CHARLESTON, W.Va. – Two archives lectures and an art exhibition opening at the Culture Center in Charleston; and an “Atlatl Throw” and an archaeology lecture at Grave Creek Mound in Moundsville; are among the  West Virginia Division of Culture and History’s lineup of special events in September.

Culture Center, Charleston

The Culture Center, located at the State Capitol Complex in Charleston, will present two archives lectures and an art opening. The building is open from 9 a.m. to 5 p.m. Monday through Saturday. The museum is closed on Sundays and Mondays. The following programs at the Culture Center are free and open to the public.

“Incidents of Morgan’s Raid with an Account of Stovepipe Johnson’s Retreat through West Virginia” lecture: At 6 p.m. on Tuesday, Sept. 2, in the Archives and History Library, Brian Stuart Kesterson will discuss the ill-fated 1863 raid of Confederate Gen. John Hunt Morgan and Colonel Adam Rankin “Stovepipe” Johnson’s retreat through West Virginia. Kesterson traveled over the roads and lanes that Johnson and his 300 retreating Confederate cavalrymen traveled. The remoteness of the retreat route, which often is little more than a wagon path, has helped in the preservation of the trail. Kesterson says that about 90% of the original retreat route still exists, “which is amazing to think about since Johnson and his men traveled through eight counties in West Virginia and two in Virginia.”

Kesterson, a native of Wood County, is a history teacher at Parkersburg High School. He is a member of the 6th Ohio Volunteer Cavalry, a group that has provided living history and boot camp programs for school children since 1990, and serves as chief musician/bugler for the general staff of the United States Volunteer Infantry. He has appeared in movies and documentaries about the Civil War and is the author of The Last Survivor: The Memoirs of George William Watson, A Horse Soldier in the 12th Virginia Cavalry (Night Hawk Press, 1993), among others.

“Family Heritage Music” lecture: At 6 p.m. Thursday, Sept. 11, in the Archives and History Library, Bobby Taylor will present a program that combines historical information and musical performance about heritage music. He will have several family instruments and photographs on display.

Taylor plays several styles of old-time and contest fiddling and got his early start from the legendary Clark Kessinger. In his presentation, he will share Kessinger’s informal lessons and stories of family fiddlers including his late father Lincoln, and Hasseltine Taylor Humpheys. Kim Johnson will accompany Taylor on banjo, as will several other musicians.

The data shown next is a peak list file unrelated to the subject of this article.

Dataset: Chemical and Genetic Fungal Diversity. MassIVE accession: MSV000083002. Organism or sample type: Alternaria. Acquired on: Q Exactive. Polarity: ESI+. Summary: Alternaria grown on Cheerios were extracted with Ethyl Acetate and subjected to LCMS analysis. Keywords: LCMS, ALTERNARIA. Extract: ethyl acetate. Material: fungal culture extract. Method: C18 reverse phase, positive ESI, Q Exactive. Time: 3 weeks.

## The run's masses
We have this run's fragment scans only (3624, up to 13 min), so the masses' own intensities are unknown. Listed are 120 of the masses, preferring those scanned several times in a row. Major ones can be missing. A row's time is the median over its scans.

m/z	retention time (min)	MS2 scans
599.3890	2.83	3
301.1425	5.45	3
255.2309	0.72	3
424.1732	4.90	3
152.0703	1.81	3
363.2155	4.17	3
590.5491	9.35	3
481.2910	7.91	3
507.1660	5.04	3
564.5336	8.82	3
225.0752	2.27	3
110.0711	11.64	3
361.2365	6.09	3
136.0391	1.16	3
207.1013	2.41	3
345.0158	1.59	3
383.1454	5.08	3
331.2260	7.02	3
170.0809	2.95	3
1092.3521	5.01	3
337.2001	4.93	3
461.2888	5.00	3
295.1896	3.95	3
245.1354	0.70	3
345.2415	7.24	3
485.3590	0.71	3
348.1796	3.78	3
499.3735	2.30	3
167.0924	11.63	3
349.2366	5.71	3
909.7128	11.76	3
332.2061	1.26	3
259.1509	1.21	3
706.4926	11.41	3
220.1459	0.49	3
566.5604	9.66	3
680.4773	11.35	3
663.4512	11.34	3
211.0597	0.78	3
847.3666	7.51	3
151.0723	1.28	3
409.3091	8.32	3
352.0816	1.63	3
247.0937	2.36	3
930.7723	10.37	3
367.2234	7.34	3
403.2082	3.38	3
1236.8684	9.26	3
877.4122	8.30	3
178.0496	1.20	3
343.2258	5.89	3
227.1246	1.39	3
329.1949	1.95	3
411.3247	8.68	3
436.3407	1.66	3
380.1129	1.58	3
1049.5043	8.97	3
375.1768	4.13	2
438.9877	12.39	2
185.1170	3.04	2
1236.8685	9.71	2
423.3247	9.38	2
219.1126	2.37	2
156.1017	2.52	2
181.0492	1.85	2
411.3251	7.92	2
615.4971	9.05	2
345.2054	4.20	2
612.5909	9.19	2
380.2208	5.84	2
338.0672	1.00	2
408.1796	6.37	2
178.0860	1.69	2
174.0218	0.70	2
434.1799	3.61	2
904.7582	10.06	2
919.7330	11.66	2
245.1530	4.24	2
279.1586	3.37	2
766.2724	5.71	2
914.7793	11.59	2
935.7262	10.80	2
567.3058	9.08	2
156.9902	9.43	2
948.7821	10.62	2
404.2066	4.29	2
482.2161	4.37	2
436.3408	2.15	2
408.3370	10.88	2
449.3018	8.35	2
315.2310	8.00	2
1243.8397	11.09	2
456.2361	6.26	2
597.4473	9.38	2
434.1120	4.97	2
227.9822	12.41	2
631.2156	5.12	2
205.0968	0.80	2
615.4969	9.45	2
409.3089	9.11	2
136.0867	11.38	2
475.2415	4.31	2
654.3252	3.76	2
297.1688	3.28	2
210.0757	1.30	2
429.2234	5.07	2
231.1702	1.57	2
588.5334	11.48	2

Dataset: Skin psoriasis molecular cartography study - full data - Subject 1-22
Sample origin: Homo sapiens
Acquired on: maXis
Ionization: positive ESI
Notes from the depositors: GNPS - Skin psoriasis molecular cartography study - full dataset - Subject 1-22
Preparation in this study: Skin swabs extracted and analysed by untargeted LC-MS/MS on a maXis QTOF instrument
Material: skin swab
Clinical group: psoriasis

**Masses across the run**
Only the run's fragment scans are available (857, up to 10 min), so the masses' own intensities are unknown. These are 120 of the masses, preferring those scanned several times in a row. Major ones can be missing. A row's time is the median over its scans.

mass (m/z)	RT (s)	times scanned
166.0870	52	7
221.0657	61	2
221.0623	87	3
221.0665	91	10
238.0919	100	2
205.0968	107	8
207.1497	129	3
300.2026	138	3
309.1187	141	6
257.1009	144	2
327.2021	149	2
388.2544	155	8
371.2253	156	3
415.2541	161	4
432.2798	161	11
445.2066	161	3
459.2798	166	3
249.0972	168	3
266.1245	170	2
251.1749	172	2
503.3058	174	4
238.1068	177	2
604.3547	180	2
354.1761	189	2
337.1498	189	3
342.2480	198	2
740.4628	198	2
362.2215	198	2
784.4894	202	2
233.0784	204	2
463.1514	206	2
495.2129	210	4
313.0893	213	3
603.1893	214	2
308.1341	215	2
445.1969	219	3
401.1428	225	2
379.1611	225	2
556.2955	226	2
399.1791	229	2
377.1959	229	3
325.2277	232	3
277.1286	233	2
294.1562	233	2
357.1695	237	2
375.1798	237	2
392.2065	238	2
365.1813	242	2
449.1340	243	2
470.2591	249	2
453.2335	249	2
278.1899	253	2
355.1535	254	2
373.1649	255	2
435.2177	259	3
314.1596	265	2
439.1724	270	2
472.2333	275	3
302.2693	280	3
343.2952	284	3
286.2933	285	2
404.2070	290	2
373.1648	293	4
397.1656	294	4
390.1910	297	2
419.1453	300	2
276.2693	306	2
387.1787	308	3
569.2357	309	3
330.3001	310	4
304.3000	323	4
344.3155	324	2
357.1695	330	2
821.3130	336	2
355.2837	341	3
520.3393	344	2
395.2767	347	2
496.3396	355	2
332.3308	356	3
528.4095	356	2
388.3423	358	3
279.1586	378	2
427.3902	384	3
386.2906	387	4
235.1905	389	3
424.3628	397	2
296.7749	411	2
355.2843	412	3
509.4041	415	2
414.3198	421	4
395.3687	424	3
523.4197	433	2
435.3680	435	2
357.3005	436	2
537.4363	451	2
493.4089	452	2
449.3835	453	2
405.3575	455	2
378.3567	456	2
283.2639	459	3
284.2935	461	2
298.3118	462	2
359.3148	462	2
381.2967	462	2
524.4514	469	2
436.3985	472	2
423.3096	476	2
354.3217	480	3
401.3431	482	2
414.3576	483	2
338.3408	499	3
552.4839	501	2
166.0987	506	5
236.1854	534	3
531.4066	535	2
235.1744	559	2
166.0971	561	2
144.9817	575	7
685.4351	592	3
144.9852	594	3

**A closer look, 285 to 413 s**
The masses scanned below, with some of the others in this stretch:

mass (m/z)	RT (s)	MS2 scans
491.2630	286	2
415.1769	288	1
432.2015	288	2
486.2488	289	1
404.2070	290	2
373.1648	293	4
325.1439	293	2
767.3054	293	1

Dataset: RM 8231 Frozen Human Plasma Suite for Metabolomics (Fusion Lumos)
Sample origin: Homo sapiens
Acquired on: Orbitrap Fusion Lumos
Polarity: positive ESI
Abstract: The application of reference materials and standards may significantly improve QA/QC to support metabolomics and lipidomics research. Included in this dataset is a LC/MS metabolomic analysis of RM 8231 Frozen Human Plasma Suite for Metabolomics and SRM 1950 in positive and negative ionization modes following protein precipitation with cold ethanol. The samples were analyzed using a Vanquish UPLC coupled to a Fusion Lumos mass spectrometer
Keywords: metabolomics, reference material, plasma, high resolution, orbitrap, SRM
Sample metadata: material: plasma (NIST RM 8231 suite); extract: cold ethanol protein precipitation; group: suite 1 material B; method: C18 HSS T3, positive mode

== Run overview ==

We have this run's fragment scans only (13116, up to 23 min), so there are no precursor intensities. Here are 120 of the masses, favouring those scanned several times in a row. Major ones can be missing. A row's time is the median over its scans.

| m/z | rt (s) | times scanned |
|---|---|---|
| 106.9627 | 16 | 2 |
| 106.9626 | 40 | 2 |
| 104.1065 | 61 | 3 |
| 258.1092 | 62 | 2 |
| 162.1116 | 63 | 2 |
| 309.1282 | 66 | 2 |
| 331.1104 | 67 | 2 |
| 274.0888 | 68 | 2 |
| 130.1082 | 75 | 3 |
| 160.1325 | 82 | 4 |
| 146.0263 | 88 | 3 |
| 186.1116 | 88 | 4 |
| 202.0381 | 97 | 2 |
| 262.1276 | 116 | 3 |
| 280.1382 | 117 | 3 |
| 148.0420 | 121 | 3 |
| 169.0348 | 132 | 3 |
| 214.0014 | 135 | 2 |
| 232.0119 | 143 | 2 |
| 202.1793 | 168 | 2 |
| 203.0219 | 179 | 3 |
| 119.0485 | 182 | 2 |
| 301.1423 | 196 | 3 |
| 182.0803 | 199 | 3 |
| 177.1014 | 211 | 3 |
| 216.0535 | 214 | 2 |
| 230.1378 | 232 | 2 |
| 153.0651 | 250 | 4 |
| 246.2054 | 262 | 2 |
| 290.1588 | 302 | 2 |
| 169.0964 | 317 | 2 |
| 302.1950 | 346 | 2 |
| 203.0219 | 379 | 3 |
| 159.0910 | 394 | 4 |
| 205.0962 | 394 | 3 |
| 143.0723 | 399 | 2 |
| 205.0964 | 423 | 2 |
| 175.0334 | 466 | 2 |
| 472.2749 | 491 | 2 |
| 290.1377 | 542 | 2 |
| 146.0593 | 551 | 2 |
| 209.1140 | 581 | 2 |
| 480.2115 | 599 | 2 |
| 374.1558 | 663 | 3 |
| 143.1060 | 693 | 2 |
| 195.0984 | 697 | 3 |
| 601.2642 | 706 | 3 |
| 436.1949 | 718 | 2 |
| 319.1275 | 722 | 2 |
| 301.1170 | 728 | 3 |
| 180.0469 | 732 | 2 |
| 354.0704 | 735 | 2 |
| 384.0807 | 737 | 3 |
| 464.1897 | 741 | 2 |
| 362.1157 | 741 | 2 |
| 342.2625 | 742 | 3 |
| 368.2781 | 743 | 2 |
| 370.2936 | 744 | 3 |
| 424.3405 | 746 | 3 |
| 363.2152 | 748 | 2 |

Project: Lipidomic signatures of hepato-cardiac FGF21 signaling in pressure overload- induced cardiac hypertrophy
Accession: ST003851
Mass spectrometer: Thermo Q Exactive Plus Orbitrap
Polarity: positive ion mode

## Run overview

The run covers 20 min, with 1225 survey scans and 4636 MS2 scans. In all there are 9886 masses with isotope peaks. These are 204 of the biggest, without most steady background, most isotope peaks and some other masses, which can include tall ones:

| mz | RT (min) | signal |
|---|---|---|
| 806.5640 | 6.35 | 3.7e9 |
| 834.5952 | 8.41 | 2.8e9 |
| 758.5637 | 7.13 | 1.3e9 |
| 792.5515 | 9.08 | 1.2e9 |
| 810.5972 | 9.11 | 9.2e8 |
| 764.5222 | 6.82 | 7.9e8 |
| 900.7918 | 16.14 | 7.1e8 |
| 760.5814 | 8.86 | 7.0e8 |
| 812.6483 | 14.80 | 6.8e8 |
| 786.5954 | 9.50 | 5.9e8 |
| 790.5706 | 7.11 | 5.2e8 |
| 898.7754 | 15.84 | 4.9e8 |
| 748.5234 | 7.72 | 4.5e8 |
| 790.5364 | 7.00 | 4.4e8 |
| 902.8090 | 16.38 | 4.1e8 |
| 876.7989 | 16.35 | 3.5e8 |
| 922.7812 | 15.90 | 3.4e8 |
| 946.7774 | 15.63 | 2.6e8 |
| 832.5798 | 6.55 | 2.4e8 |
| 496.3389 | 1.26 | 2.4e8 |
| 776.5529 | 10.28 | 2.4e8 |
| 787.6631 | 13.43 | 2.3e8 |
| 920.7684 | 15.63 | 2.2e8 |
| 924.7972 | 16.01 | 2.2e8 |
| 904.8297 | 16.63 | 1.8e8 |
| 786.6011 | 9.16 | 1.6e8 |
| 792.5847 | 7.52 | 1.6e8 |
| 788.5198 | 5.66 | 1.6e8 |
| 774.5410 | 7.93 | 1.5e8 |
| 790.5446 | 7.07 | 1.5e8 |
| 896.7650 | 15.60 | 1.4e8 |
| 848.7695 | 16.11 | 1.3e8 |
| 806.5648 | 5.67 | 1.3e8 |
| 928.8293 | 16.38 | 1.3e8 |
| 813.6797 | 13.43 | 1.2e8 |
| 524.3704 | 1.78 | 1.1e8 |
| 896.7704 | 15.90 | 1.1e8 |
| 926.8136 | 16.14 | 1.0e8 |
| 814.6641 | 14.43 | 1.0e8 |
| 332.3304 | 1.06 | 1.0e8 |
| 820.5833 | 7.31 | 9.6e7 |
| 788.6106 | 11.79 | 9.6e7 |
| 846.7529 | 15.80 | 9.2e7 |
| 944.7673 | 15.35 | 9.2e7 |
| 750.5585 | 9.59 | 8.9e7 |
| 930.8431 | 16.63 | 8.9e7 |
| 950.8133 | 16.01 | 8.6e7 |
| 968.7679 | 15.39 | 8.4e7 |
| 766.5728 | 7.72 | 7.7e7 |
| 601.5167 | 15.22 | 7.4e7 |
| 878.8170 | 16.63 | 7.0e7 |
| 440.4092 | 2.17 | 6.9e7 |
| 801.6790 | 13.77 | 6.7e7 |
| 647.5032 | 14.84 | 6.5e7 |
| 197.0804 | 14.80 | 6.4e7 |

Taylor is a performer and advocate of West Virginia fiddling. He was the 1997 West Virginia State Open Fiddle Champion and, in 2003, received the Footbridge Award from FOOTMAD (Friends of Old-Time Music and Dance) for his contributions to old-time music. In 2010, he was the recipient of the Division of Culture and History’s Vandalia Award, West Virginia’s highest folklife honor.

“West Virginia Diversifying Perspectives Art Contest and Exhibition” opening: The art exhibition will open at 2 p.m., on Tuesday, Sept. 16, in the Balcony Gallery of the Culture Center. The exhibit features original artwork created by people with disabilities. The show will remain on display through the month of October in honor of National Disability Employment Awareness Month, a national campaign that raises awareness about disability employment issues and celebrates the many and varied contributions of America’s workers with disabilities. This year’s theme is “Expect. Employ. Empower.”

Grave Creek Mound Archaeological Complex, Moundsville

Grave Creek Mound Archaeological Complex, located at 801 Jefferson Avenue in Moundsville, will present an “Atlatl Throw” for the entire family and an archaeology lecture. The museum is open from 9 a.m. to 5 p.m., Tuesday through Saturday. The following programs at the mound are free and open to the public.

“Atlatl Throw”: From noon to 4 p.m. on Saturday, Sept. 13, Grave Creek Mound invites the public to come throw an atlatl, a hunting tool that was used for many thousands of years before the invention of the bow and arrow. An atlatl consisted of a handle with a hook or notch at one end and was used to propel a spear. The atlatl provided more force than throwing by hand, enabling the hunter to throw farther and with greater impact.

“The Early Woodland Period of Southwestern Pennsylvania and the West Virginia Panhandle: Is Big Really Better?” lecture: At 7 p.m. on Thursday, Sept. 25, Mark A. McConaughy, will discuss large burial mounds that were constructed during the middle of the Early Woodland period (450 B.C. to A.D. 100), a period when pottery and the use of domesticated plants was first introduced. A person with a higher status in the community would perhaps have a better burial or a larger burial mound. McConaughy will look at several status indicators to see if there is a correlation between the size of the mound and the status of the individual, or, as in the case at Grave Creek Mound, several individuals are buried in a large mound.

For more information about Culture Center events, contact Caryn Gresham, deputy commissioner of the division, at (304) 558-0220. For information about Grave Creek Mound events, contact Andrea Keller, cultural program coordinator at the mound, at (304) 843-4128.

The West Virginia Division of Culture and History is an agency within the West Virginia Department of Education and the Arts with Kay Goodwin, Cabinet Secretary. The division, led by Commissioner Randall Reid-Smith, brings together the past, present and future through programs and services focusing on archives and history, arts, historic preservation and museums. For more information about the division’s programs, events and sites, visit The Division of Culture and History is an Equal Opportunity/Affirmative Action Employer.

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